What you need to know about taxes if you use payment apps like Venmo

As tax season approaches, mailboxes and inboxes across the country are filled with tax forms. This year, confusion already reigns over changes to Form 1099-K. While these form changes won’t officially go into effect until next tax season, here’s what you need to know in 2022.

What is Form 1099-K?

Form 1099-K, Payment Card and Third Party Network Transactions, is used to report certain payment transactions to taxpayers and the IRS.

A reportable payment transaction means a payment card transaction or a third-party network transaction. Payment card transactions include accepting a card, such as a gift card, credit card, or debit card, for goods or services. A third-party network transaction is a transaction that is settled through a third-party payment network such as PayPal or Venmo.

The simple rule: If you’re set up to accept payment cards as a payment method, or if you’re using a payment gateway, you may receive a Form 1099-K from the company that settles the transaction.

So, for example, if you receive a payment via Etsy Where Amazon for the sale of property, you may receive a Form 1099-K. Or, if you accept payment through PayPal for your services, you may receive a Form 1099-K. Some companies, like Uber, also issue Form 1099-K to nonemployees who accept credit cards as payment.

You will find more details in the regulations.

Fund

Form 1099-K is relatively new compared to other reporting forms – it has only been around for about a decade. This was part of the Housing and Economic Recovery Act enacted in 2008, but the rule did not come into effect until 2012.

The report is obligatory when payments total more than $20,000 or there are more than 200 transactions settled through a third-party network. No threshold applies to payment card transactions.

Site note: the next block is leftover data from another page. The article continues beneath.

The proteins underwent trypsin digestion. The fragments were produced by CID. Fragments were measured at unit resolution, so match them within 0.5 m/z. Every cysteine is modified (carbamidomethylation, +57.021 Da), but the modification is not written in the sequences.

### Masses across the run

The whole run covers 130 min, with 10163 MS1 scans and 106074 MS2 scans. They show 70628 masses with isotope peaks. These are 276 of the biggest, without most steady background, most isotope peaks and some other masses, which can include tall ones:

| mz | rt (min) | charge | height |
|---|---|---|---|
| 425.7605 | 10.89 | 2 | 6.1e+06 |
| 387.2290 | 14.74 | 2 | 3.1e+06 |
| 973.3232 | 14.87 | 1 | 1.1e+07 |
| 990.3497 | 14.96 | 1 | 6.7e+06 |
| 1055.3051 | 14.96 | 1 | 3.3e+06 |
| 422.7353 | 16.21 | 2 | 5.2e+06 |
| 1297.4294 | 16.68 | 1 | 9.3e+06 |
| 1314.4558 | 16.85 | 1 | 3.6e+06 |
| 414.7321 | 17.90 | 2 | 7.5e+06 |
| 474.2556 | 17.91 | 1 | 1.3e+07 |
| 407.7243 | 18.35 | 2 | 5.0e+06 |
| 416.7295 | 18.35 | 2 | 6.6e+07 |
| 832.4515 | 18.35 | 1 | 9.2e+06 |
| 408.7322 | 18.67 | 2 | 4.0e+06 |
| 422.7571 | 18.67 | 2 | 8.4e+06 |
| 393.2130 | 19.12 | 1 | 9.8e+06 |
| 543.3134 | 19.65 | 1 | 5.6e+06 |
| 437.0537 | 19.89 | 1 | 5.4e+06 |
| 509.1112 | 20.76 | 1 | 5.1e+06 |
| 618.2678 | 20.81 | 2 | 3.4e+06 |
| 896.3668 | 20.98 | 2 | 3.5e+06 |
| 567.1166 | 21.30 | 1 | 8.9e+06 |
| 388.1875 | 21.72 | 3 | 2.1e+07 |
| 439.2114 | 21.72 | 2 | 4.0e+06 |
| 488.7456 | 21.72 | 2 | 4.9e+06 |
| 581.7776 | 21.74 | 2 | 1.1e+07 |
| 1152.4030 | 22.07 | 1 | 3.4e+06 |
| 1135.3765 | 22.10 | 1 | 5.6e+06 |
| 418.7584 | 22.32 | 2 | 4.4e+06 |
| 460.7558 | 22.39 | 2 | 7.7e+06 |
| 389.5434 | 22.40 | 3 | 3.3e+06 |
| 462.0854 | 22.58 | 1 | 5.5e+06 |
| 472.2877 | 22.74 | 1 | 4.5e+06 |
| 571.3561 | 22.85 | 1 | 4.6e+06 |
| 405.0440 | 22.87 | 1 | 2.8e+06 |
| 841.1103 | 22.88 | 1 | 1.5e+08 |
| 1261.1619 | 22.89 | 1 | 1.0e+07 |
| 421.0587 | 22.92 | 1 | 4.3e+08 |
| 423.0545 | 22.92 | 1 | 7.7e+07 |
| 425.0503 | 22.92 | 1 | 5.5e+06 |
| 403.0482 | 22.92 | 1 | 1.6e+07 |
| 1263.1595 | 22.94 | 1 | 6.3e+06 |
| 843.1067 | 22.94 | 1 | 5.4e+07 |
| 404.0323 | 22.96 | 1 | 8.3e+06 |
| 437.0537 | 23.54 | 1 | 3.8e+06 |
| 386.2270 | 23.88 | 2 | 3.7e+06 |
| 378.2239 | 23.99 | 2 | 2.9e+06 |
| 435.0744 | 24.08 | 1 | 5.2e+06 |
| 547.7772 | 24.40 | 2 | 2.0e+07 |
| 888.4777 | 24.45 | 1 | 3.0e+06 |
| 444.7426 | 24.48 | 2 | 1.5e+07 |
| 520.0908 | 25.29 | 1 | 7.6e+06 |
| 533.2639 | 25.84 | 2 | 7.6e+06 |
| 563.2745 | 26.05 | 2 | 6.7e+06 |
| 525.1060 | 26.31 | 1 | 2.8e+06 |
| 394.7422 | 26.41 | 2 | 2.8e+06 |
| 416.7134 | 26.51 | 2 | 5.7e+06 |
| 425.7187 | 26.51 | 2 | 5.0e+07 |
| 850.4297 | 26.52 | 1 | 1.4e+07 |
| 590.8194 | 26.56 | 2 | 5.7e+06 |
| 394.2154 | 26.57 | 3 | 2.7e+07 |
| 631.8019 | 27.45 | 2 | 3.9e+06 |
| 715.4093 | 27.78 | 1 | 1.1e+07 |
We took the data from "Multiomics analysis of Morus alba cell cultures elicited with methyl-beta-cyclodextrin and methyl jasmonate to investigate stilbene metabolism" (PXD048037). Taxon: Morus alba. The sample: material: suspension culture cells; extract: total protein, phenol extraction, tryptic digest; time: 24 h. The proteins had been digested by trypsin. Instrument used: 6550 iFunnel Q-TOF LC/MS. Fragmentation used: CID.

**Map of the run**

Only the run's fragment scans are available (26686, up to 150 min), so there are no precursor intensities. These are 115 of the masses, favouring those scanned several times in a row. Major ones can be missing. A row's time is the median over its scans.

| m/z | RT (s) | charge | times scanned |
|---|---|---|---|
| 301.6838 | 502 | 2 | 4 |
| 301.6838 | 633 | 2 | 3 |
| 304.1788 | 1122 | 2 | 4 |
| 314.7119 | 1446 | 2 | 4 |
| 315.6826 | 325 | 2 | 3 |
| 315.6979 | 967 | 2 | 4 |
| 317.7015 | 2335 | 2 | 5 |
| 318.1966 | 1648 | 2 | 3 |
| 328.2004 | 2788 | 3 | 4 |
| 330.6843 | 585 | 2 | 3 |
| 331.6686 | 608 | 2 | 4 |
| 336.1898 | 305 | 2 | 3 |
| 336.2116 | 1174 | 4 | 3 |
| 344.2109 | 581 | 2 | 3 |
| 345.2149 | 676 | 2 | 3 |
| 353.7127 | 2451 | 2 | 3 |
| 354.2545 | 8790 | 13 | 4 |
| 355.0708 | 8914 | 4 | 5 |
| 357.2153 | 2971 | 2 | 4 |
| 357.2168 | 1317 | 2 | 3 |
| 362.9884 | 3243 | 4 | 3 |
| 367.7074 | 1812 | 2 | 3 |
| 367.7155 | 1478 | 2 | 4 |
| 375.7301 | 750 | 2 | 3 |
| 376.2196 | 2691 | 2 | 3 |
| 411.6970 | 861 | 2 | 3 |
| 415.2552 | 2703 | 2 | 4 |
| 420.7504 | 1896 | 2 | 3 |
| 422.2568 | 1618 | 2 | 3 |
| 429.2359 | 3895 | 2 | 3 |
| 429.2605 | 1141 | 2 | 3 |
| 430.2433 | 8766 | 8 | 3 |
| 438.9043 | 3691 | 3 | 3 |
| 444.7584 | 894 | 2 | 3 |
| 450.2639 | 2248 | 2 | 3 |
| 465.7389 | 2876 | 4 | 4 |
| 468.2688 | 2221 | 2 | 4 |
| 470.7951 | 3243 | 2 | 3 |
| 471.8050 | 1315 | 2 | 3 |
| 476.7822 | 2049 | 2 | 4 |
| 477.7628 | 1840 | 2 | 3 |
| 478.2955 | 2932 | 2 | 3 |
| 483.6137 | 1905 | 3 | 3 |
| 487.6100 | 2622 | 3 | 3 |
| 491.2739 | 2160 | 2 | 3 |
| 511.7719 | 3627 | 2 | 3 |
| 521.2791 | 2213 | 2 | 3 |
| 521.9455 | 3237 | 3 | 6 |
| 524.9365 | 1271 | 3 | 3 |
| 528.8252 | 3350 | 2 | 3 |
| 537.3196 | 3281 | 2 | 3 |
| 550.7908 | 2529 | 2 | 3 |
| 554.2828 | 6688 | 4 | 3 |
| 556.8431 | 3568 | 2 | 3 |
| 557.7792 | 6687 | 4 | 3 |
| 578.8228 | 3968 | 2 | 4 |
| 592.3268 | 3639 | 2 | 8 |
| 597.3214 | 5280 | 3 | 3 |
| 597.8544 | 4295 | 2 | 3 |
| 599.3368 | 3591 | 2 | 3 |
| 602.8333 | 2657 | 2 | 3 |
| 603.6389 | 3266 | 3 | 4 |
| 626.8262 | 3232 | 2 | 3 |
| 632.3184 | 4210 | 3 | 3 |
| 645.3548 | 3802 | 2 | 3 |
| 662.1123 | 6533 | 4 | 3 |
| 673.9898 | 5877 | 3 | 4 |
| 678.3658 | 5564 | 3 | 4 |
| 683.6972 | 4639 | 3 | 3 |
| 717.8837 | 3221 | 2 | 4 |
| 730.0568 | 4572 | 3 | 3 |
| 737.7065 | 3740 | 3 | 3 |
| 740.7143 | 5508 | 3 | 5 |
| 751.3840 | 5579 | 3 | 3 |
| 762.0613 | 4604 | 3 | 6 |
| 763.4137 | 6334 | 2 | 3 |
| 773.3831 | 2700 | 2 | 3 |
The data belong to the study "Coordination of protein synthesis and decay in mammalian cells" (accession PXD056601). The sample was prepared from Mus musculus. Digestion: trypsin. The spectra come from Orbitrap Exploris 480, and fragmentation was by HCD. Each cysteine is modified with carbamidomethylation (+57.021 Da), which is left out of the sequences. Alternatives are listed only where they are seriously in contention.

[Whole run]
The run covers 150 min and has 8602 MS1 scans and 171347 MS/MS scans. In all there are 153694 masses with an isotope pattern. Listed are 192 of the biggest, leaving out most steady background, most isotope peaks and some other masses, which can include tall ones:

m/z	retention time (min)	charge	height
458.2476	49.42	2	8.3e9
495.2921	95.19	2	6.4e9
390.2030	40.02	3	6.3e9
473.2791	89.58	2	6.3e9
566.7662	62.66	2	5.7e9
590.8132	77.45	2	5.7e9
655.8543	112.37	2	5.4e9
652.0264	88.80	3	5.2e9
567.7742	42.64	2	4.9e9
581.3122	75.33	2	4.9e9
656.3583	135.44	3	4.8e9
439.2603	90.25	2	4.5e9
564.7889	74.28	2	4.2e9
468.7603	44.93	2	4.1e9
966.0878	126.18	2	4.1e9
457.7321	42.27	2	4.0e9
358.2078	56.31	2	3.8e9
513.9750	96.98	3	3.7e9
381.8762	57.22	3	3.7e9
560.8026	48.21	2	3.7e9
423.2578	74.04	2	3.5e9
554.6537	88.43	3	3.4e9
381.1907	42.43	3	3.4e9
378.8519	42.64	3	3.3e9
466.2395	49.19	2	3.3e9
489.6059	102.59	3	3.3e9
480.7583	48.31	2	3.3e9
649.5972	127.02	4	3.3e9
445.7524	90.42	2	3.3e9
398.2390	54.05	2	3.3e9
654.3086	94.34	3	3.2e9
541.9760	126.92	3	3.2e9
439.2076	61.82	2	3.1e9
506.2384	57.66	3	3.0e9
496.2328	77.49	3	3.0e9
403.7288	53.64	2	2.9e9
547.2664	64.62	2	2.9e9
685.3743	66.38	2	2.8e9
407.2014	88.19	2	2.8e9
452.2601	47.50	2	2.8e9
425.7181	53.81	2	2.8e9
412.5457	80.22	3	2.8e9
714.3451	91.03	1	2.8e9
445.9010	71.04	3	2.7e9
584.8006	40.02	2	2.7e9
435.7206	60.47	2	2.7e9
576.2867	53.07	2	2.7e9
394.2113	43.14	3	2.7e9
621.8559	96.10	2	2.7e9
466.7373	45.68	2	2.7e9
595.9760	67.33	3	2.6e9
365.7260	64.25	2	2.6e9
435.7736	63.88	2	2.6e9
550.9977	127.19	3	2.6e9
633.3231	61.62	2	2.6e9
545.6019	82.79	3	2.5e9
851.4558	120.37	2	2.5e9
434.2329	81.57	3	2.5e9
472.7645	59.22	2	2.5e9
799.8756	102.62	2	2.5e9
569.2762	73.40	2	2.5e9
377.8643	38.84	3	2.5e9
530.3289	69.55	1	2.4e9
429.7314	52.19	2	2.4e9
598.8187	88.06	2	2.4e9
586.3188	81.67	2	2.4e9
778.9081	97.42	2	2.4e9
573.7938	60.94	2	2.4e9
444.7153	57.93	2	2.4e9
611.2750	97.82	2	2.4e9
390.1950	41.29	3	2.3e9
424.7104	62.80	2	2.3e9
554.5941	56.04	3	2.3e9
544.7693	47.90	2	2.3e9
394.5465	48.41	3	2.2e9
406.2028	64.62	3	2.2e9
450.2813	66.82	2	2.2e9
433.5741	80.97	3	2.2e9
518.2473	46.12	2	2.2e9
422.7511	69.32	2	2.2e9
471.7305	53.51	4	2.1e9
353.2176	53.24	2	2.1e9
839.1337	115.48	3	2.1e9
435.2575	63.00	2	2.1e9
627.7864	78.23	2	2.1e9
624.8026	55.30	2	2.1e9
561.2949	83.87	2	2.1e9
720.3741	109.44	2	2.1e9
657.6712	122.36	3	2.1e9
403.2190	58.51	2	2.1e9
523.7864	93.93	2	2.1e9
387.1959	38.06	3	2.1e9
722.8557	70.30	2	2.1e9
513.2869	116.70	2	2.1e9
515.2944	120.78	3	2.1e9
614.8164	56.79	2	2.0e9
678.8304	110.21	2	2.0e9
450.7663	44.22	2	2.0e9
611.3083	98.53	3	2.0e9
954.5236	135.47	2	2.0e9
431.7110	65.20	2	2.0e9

Prior to Form 1099-K, taxpayers who provided certain goods or services with a value greater than $600 were responsible for issuing Form 1099-MISC. With the advent of Form 1099-K, Form 1099-MISC did not have to be issued if payments were made with a credit card or charge card and certain other types of payments, including third-party network transactions. The difference created a hole in the reports.

What changes

The Covid-19 Relief Bill which was enacted on March 11, 2021 changed the reporting threshold. As of January 1, 2022, third-party payment networks must report commercial transactions totaling more than $600 to the IRS on Form 1099-K.

Yes, that’s a big difference.

What to do

For the 2021 tax year – the tax return you will file in 2022 – it should be business as usual. You should receive Form 1099-K by January 31, 2022.

The amount shown on Form 1099-K is a gross amount and does not include any adjustments for credits, cash equivalents, rebates, fees, refunds, or cash back on purchases. This may not represent the actual amount that is taxable to you. I hope you have kept excellent records throughout the year so that you can correctly report the amounts paid to you, annotating or noting any discrepancies. In most situations, you will report income from Schedule 1099-K on your Schedule C on your 1040 – you also deduct your expenses and account for adjustments on this schedule.

If there is an error on the form, you will want to take action. If there is an error, such as a wrong tax ID or TIN, you should request a corrected Form 1099-K. Be sure to retain any correspondence related to the error.

If there has been a change in ownership or entity form for your business during the year, you must have notified your credit card company or payment platform. If you have not done so or if the information has not been updated, request a corrected Form 1099-K if possible. Otherwise, you will need to work with your preparer to properly account for any discrepancies between what is shown on the form and what is shown on your credit card.